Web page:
Hope is an interesting thing in our day and age. We hope for many things. As a sports fan, I hope that the particular teams to which I dedicate my allegiance do well, and ultimately win a championship. I see my children hope for various things for birthday and/or Christmas presents. I hope that someday I’ll wake up, and my lower back pain will be a thing of the past.
As a Christian, hope is something that is entirely different than what I expressed above. For me, a life-long believer, it seems almost cliché to define hope. I have been taught from a young age that hope in the Bible is a “confident expectation” of what has been promised. In essence, hope is the process of waiting for what we’ve already received. This is the kind of hope that David talks about in Psalm 5.
Insights from the Septuagint
11All who hope in you will be made glad,
they will rejoice forever,
and you will dwell with them,
and all who love your name will glory in you.
12Because you will bless the righteous, Lord;
you crown us as a shield of favor.
Most of what I want to talk about will be covered in the Law & Gospel section. There are, however, a few other items worth pointing out.
The phrase I translated, “and you will dwell with them” literally reads, “and you will make a nest among them.” It is a picture not only of God’s presence, but also his protection (which the ESV captures from the Hebrew).
The final line, “you crown us as a shield of favor” speaks about the awarding of a prize. The definition from the lexicon I use is, “to cause someone to receive a prize or reward as the result of excellence in competition.” The New Testament authors used the same word in 2 Tim. 2:5 and Heb. 2:9.
Law & Gospel
I chose to translate these verses from the LXX with a more deliberate and intentional cause-and-effect relationship. The way I read verse eleven is that it is the result of what God does in verse twelve. With that in mind, let’s look at verse twelve first.
“For you bless the righteous, O LORD; you cover him with favor as with a shield.” We first must look at the blessing the Lord pours out on his people. The beautiful thing about this verse is that righteousness is the blessing. The Lord blesses the righteous because he is the one who declares them righteous. This is the exact picture of justification by faith. God does not count our sins against us because Jesus Christ has taken our place on the cross. We have been given the perfect righteousness of Jesus Christ in place of our sinfulness (2 Cor. 5:21).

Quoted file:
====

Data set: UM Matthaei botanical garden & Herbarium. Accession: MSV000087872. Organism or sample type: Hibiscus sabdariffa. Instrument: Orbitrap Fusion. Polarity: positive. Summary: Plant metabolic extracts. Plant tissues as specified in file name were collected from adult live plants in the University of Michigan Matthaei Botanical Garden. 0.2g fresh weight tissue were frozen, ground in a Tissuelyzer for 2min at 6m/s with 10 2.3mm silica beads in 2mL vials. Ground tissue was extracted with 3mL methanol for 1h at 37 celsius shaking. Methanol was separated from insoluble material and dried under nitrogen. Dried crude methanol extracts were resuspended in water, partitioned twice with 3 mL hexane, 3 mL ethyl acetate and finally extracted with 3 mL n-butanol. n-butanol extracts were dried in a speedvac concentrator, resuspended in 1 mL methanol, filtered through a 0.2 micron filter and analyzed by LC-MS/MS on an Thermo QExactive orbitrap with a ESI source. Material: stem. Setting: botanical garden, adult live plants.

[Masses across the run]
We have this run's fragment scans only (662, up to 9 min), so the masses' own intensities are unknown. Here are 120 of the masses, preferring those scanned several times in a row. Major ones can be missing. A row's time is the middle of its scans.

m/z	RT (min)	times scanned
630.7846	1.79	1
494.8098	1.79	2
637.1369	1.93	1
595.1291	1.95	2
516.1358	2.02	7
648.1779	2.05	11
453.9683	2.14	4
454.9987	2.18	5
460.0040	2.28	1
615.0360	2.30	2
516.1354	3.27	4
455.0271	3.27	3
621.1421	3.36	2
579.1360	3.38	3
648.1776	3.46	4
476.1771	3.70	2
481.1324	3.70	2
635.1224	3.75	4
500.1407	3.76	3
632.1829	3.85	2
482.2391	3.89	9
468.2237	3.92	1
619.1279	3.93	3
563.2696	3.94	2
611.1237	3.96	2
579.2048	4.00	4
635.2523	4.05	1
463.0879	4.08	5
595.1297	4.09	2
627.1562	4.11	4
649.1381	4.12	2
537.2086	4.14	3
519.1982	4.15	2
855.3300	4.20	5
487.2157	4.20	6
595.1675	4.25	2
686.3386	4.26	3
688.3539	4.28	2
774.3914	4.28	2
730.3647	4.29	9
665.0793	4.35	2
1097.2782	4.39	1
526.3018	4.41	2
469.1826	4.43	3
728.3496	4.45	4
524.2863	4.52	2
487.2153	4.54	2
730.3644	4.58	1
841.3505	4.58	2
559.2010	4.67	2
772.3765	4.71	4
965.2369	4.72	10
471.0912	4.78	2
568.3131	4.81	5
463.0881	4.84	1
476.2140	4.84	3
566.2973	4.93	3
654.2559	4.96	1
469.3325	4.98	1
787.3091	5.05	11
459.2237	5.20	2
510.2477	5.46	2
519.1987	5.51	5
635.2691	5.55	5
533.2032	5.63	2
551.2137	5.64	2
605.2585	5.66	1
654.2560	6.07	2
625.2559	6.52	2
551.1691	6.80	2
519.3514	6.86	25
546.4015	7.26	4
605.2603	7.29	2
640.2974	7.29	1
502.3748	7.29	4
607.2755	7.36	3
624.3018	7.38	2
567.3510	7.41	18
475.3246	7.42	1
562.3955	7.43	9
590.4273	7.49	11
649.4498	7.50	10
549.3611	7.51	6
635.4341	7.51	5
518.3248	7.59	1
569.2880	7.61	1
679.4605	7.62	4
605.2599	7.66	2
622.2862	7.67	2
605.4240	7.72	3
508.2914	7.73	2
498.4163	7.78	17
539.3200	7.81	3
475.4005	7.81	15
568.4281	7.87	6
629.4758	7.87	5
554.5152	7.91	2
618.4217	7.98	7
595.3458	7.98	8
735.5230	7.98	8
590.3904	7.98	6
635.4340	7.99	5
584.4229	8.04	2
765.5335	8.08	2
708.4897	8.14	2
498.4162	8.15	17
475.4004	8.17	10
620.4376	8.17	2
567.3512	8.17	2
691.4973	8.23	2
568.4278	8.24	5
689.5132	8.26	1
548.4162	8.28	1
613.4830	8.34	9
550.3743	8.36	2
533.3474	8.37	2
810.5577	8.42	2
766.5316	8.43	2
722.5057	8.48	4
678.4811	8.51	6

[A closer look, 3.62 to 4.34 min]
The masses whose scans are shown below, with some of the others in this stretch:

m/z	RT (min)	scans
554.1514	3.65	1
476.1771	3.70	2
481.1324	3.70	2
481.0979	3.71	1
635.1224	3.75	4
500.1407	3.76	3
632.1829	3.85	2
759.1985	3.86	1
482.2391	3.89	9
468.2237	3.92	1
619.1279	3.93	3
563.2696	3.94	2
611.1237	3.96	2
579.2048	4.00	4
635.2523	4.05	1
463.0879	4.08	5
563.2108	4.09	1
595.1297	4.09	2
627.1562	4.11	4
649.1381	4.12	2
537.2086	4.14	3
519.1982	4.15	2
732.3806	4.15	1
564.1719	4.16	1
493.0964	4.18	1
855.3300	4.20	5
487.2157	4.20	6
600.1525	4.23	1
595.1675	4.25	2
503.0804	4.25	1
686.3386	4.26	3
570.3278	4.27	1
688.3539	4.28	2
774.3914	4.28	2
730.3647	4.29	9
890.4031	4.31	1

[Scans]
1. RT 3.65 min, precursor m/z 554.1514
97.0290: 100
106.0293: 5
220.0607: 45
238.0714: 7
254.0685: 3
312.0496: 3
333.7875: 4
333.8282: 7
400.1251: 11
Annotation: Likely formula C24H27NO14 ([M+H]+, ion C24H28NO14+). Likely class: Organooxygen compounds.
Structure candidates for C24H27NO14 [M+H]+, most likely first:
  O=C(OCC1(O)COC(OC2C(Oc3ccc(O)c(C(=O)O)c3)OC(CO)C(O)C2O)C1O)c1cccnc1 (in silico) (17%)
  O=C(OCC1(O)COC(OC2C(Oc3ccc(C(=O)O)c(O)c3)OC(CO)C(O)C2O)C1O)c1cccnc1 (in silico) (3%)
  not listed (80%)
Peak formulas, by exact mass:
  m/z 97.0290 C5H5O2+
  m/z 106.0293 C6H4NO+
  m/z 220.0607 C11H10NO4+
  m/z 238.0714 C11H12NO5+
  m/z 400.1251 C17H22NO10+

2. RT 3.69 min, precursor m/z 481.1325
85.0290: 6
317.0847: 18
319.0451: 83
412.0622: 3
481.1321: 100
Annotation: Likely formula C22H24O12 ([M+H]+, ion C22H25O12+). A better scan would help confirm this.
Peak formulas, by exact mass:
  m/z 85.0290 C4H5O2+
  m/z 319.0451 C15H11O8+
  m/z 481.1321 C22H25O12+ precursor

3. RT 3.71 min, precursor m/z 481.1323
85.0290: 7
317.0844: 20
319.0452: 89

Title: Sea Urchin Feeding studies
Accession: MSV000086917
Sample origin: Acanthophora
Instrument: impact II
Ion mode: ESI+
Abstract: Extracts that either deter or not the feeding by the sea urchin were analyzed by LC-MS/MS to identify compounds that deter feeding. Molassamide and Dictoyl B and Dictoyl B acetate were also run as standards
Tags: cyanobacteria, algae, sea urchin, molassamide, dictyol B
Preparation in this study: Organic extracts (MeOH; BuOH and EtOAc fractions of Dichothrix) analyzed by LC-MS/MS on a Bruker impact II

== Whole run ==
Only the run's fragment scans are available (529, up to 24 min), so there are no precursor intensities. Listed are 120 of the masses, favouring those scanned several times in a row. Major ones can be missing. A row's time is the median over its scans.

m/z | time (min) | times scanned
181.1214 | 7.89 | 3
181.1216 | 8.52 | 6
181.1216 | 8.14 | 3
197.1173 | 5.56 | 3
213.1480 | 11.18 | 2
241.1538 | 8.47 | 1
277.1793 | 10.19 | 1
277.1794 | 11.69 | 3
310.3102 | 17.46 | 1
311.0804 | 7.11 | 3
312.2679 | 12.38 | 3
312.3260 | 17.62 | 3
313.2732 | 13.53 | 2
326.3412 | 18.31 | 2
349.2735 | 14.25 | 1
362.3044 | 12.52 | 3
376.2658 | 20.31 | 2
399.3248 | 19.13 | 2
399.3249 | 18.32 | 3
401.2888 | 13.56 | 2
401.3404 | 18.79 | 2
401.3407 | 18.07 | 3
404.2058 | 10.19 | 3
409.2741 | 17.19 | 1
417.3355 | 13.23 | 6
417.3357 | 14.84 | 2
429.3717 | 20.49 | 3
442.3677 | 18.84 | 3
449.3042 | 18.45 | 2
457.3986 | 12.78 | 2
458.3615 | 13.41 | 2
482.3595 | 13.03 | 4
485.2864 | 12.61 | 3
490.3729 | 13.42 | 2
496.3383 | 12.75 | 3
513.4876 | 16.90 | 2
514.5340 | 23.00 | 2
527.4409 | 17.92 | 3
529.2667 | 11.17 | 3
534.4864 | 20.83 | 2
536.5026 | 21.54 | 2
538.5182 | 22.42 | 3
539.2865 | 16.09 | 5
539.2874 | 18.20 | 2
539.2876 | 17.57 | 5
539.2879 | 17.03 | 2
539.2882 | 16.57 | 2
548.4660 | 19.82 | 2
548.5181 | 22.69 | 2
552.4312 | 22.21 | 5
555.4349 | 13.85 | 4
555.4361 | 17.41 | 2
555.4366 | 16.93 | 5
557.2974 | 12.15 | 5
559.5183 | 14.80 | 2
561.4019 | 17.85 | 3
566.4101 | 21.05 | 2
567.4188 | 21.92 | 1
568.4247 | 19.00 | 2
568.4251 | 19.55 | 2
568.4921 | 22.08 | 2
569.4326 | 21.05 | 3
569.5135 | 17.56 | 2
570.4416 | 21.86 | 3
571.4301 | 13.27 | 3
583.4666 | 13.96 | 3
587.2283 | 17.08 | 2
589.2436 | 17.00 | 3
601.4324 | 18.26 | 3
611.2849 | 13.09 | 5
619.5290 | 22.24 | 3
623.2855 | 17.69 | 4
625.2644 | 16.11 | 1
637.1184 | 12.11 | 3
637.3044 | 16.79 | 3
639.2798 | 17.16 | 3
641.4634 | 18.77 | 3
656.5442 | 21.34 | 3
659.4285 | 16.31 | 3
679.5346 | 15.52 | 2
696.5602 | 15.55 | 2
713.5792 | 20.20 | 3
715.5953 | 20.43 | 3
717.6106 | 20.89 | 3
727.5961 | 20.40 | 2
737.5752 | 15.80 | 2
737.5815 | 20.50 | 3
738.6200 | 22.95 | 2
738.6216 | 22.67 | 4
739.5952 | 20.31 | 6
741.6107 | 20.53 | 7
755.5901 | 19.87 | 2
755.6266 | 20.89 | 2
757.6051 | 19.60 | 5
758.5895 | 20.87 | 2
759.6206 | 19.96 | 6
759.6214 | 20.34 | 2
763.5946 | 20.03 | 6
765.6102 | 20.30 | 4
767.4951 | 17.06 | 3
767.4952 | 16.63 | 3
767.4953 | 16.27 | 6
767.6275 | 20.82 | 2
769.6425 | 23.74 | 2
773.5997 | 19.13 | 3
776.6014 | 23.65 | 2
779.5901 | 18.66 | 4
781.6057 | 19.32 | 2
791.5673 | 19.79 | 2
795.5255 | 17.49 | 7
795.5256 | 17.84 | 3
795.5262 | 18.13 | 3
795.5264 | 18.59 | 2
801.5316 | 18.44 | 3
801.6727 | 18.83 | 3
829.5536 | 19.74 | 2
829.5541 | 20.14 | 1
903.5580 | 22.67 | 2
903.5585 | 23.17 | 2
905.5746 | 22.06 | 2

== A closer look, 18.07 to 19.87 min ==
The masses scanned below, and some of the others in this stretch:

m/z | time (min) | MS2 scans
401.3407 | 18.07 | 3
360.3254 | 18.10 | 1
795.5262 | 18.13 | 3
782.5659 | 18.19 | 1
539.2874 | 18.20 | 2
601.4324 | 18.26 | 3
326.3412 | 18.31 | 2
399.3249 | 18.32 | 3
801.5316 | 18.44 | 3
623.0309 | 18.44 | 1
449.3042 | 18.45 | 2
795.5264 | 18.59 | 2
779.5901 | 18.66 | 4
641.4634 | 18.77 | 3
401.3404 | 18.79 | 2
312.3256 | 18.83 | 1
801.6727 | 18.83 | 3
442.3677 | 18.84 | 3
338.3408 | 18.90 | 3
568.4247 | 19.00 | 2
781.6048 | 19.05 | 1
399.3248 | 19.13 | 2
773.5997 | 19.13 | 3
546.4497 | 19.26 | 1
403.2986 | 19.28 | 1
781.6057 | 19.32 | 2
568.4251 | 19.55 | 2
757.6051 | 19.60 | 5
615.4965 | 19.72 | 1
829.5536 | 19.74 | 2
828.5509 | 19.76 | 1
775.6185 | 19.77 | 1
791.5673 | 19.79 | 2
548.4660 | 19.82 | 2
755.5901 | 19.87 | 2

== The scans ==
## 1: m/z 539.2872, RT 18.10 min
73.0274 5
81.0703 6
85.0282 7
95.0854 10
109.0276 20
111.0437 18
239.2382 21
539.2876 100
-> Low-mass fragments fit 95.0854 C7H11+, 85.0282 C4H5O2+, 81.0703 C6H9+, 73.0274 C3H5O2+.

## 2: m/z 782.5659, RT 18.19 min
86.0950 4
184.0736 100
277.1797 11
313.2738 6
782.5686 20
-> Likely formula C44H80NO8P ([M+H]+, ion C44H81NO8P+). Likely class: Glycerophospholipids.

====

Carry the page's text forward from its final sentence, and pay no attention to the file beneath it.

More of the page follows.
The picture of justification by faith is made stronger by the second line in verse twelve. “You cover him with favor as with a shield.” Immediately, my thoughts were drawn to Eph. 6:16. “In all circumstances take up the shield of faith, with which you can extinguish all the flaming darts of the evil one,” (emphasis mine). We are covered with God’s favor because of our faith in Jesus Christ.
The Greek of the LXX is very strong in verse twelve. The emphasis is on God who does the blessing. It is very clear that we have no part in this activity, and we have nothing to contribute to God’s work. “For by grace you have been saved through faith. And this is not your own doing; it is the gift of God, not a result of works, so that no one may boast,” (Eph. 2:8-9)
This takes us to the result (or results) of verse eleven. It is clear that a byproduct of salvation is joy – it’s repeated twice in the first two lines of the verse. This should not surprise us. Joy was the announcement of the angel to the shepherds at the coming of the Savior. “And the angel said to them, ‘Fear not, for behold, I bring you good news of great joy that will be for all the people. For unto you is born this day in the city of David a Savior, who is Christ the Lord,” (Luke 2:10-11, emphasis mine).
What I really want to look at in verse eleven is the third line or phrase: “and spread your protection over them.” I absolutely love the language of the LXX in this case. As mentioned above, a literal Greek translation reads, “you will make a nest among them.” This is such a beautiful picture of God dwelling with and protecting his people. And this is exactly what salvation is.
Salvation was realized because God chose to make his dwelling among his people (John 1:14). The promise of salvation is that we will spend eternity with God in heaven, where Rev. 21:3 says, “Behold, the dwelling place of God is with man. He will dwell with them, and they will be his people, and God himself will be with them as their God.” Until then, we have the promise that Paul penned in Rom. 8: “For I am sure that neither death nor life, nor angels nor rulers, nor things present nor things to come, nor powers, nor height nor depth, nor anything else in all creation, will be able to separate us from the love of God in Christ Jesus our Lord.”
What a beautiful picture of the presence and protection of God in our loves. No wonder why David was rejoicing!
 Johannes P. Louw and Eugene Albert Nida, vol. 1, Greek-English Lexicon of the New Testament: Based on Semantic Domains, electronic ed. of the 2nd edition. (New York: United Bible societies, 1996), 570-71.